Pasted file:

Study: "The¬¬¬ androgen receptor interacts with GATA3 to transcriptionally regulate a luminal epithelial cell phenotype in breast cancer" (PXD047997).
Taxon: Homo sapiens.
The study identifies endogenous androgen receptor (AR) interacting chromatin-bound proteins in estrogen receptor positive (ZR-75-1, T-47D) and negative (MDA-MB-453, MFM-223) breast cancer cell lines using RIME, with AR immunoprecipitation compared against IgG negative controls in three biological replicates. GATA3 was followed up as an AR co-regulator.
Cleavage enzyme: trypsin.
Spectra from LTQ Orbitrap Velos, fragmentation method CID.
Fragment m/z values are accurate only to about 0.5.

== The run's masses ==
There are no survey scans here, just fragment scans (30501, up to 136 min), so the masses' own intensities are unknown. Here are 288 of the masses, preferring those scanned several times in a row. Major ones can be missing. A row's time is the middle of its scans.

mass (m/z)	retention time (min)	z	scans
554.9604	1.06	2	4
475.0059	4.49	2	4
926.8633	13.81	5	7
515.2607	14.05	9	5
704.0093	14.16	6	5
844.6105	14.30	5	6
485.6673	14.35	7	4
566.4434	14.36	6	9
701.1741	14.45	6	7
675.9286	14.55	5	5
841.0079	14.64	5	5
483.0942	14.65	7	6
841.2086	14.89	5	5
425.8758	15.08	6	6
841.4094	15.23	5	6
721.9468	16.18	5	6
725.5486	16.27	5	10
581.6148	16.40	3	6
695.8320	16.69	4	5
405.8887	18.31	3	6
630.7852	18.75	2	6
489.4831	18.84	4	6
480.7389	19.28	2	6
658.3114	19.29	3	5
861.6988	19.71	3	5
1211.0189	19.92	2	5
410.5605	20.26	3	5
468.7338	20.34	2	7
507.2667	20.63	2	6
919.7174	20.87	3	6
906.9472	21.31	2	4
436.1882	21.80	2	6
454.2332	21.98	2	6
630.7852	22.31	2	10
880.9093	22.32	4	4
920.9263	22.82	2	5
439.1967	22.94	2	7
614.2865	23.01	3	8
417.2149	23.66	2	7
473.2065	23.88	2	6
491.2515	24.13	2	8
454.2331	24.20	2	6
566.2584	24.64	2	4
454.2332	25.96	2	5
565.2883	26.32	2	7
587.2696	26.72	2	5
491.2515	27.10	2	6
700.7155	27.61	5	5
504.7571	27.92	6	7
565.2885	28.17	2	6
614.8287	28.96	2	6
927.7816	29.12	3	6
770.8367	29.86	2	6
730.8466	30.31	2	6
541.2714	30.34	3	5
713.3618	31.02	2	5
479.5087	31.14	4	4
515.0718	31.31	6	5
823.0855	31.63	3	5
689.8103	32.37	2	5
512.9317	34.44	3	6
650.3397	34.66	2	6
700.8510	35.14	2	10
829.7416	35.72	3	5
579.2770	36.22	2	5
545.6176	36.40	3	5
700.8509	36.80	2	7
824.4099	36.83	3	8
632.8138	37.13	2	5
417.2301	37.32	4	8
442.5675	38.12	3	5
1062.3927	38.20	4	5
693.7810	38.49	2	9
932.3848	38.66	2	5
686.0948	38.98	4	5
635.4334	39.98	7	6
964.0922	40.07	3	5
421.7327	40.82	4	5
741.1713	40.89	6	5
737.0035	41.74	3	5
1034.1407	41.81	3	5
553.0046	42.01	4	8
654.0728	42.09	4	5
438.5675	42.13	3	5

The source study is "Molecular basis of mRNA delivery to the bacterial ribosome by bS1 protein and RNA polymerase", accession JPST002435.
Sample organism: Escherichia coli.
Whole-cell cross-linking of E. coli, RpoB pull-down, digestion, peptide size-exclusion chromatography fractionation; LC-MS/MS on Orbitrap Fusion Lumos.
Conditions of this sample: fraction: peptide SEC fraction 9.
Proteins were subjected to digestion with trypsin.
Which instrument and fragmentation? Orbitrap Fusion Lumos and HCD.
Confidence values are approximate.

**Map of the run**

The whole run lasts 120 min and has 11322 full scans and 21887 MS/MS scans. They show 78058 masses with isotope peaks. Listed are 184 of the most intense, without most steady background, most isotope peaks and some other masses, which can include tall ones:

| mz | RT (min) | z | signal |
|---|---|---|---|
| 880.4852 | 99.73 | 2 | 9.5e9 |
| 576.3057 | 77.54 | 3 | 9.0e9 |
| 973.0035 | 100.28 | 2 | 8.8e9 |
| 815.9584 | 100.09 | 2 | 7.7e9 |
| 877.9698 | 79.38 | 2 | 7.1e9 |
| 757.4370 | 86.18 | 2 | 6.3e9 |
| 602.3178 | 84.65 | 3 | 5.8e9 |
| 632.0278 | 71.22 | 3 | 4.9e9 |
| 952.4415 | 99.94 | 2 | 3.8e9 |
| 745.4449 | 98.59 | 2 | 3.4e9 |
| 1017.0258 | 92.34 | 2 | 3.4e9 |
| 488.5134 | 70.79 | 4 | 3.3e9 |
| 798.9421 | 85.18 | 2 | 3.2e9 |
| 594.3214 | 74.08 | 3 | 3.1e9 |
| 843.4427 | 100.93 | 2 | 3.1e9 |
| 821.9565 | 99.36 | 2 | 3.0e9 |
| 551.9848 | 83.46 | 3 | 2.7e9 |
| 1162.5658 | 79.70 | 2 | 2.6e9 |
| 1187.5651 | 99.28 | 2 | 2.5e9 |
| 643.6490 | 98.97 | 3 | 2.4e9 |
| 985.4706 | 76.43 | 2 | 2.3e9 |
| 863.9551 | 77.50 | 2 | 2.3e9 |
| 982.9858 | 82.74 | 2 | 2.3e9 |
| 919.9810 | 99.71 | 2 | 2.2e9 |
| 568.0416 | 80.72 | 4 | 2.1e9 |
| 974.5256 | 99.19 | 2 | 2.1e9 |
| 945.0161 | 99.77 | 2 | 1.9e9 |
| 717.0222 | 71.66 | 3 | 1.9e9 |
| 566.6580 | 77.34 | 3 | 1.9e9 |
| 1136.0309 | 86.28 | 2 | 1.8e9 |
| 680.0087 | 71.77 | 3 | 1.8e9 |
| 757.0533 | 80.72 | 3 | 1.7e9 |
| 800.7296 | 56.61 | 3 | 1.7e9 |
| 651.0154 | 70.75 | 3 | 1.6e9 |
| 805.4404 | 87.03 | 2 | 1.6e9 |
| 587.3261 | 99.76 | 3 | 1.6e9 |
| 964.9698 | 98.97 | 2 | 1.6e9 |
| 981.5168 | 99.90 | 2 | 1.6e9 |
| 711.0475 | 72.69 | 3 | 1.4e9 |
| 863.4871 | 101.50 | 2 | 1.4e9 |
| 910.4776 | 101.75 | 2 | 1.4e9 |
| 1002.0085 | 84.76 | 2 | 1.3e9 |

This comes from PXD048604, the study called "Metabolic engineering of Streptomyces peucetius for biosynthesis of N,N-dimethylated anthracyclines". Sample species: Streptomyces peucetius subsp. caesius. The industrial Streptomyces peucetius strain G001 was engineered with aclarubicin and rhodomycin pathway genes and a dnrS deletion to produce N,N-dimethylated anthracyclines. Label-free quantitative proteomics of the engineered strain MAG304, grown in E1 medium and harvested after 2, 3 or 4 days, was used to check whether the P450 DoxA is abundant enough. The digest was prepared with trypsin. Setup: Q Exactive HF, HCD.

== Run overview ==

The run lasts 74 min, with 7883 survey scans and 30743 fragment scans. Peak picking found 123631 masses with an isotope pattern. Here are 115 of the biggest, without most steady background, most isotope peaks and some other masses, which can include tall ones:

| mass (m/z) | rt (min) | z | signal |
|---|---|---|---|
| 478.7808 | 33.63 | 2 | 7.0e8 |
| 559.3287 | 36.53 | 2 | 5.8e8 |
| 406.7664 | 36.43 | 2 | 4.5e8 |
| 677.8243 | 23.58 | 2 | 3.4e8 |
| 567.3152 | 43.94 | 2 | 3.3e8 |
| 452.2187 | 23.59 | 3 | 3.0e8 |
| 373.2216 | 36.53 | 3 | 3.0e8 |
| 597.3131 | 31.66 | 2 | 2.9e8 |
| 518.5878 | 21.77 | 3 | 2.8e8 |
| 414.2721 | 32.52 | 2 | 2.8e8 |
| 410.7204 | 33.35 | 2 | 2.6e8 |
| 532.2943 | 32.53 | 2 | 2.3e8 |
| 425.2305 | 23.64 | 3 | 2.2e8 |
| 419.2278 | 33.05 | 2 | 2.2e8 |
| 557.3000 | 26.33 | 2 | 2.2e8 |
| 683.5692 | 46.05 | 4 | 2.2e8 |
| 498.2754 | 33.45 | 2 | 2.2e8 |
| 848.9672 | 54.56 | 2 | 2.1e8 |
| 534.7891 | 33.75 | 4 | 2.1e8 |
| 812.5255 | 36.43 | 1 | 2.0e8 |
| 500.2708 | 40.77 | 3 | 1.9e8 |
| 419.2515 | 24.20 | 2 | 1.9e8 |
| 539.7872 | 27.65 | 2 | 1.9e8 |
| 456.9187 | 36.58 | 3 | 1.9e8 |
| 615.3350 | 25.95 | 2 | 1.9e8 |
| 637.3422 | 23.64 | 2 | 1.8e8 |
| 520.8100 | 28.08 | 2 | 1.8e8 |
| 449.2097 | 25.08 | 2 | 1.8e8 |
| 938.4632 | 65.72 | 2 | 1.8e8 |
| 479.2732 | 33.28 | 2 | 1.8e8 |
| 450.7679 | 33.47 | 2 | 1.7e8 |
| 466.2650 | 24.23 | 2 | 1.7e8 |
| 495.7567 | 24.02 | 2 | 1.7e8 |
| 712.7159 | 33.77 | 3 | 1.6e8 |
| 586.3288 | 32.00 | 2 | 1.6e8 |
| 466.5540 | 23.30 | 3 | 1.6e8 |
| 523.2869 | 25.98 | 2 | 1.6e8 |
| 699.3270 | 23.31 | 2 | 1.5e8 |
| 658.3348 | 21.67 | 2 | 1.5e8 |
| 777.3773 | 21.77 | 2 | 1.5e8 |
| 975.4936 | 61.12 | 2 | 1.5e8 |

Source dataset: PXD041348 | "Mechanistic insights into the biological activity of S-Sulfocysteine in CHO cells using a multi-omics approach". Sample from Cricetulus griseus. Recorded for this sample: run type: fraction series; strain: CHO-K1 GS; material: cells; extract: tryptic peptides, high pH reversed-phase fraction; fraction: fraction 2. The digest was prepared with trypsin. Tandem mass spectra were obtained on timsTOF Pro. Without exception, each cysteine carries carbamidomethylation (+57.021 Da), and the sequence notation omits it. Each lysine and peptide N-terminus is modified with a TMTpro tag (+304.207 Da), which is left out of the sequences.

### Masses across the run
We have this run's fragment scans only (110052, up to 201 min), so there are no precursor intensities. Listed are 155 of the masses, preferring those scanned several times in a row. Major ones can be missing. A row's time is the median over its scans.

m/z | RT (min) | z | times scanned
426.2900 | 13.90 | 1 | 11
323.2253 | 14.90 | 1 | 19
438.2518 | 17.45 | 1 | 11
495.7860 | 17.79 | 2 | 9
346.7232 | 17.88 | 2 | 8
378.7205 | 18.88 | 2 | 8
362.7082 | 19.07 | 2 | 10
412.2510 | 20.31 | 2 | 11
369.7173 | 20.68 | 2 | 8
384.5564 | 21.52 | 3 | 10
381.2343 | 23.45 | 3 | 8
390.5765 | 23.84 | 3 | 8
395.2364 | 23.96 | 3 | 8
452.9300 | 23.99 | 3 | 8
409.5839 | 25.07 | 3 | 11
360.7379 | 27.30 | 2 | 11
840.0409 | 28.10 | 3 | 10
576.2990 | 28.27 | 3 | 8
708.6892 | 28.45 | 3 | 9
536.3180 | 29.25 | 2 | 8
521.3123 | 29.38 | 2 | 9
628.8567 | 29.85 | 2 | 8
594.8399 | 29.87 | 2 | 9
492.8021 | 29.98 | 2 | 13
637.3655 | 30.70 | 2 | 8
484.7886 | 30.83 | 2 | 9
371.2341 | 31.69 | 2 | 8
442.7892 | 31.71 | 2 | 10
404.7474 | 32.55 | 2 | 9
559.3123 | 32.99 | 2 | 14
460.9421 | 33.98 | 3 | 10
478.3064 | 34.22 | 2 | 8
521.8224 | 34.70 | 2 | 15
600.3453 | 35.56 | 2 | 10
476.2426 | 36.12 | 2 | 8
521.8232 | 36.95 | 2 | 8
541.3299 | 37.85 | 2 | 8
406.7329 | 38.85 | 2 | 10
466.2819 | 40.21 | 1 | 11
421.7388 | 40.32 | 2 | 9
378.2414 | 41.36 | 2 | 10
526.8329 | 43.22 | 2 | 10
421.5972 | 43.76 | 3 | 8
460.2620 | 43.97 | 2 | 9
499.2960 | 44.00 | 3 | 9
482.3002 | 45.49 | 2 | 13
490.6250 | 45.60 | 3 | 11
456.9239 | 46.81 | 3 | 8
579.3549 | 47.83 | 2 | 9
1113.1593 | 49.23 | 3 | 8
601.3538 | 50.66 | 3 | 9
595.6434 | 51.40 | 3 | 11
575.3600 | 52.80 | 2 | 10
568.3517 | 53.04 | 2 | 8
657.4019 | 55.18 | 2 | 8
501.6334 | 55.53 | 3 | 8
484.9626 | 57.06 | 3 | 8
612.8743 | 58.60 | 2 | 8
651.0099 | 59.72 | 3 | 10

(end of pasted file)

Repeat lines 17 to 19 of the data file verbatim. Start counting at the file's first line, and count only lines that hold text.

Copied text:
566.4434	14.36	6	9
701.1741	14.45	6	7
675.9286	14.55	5	5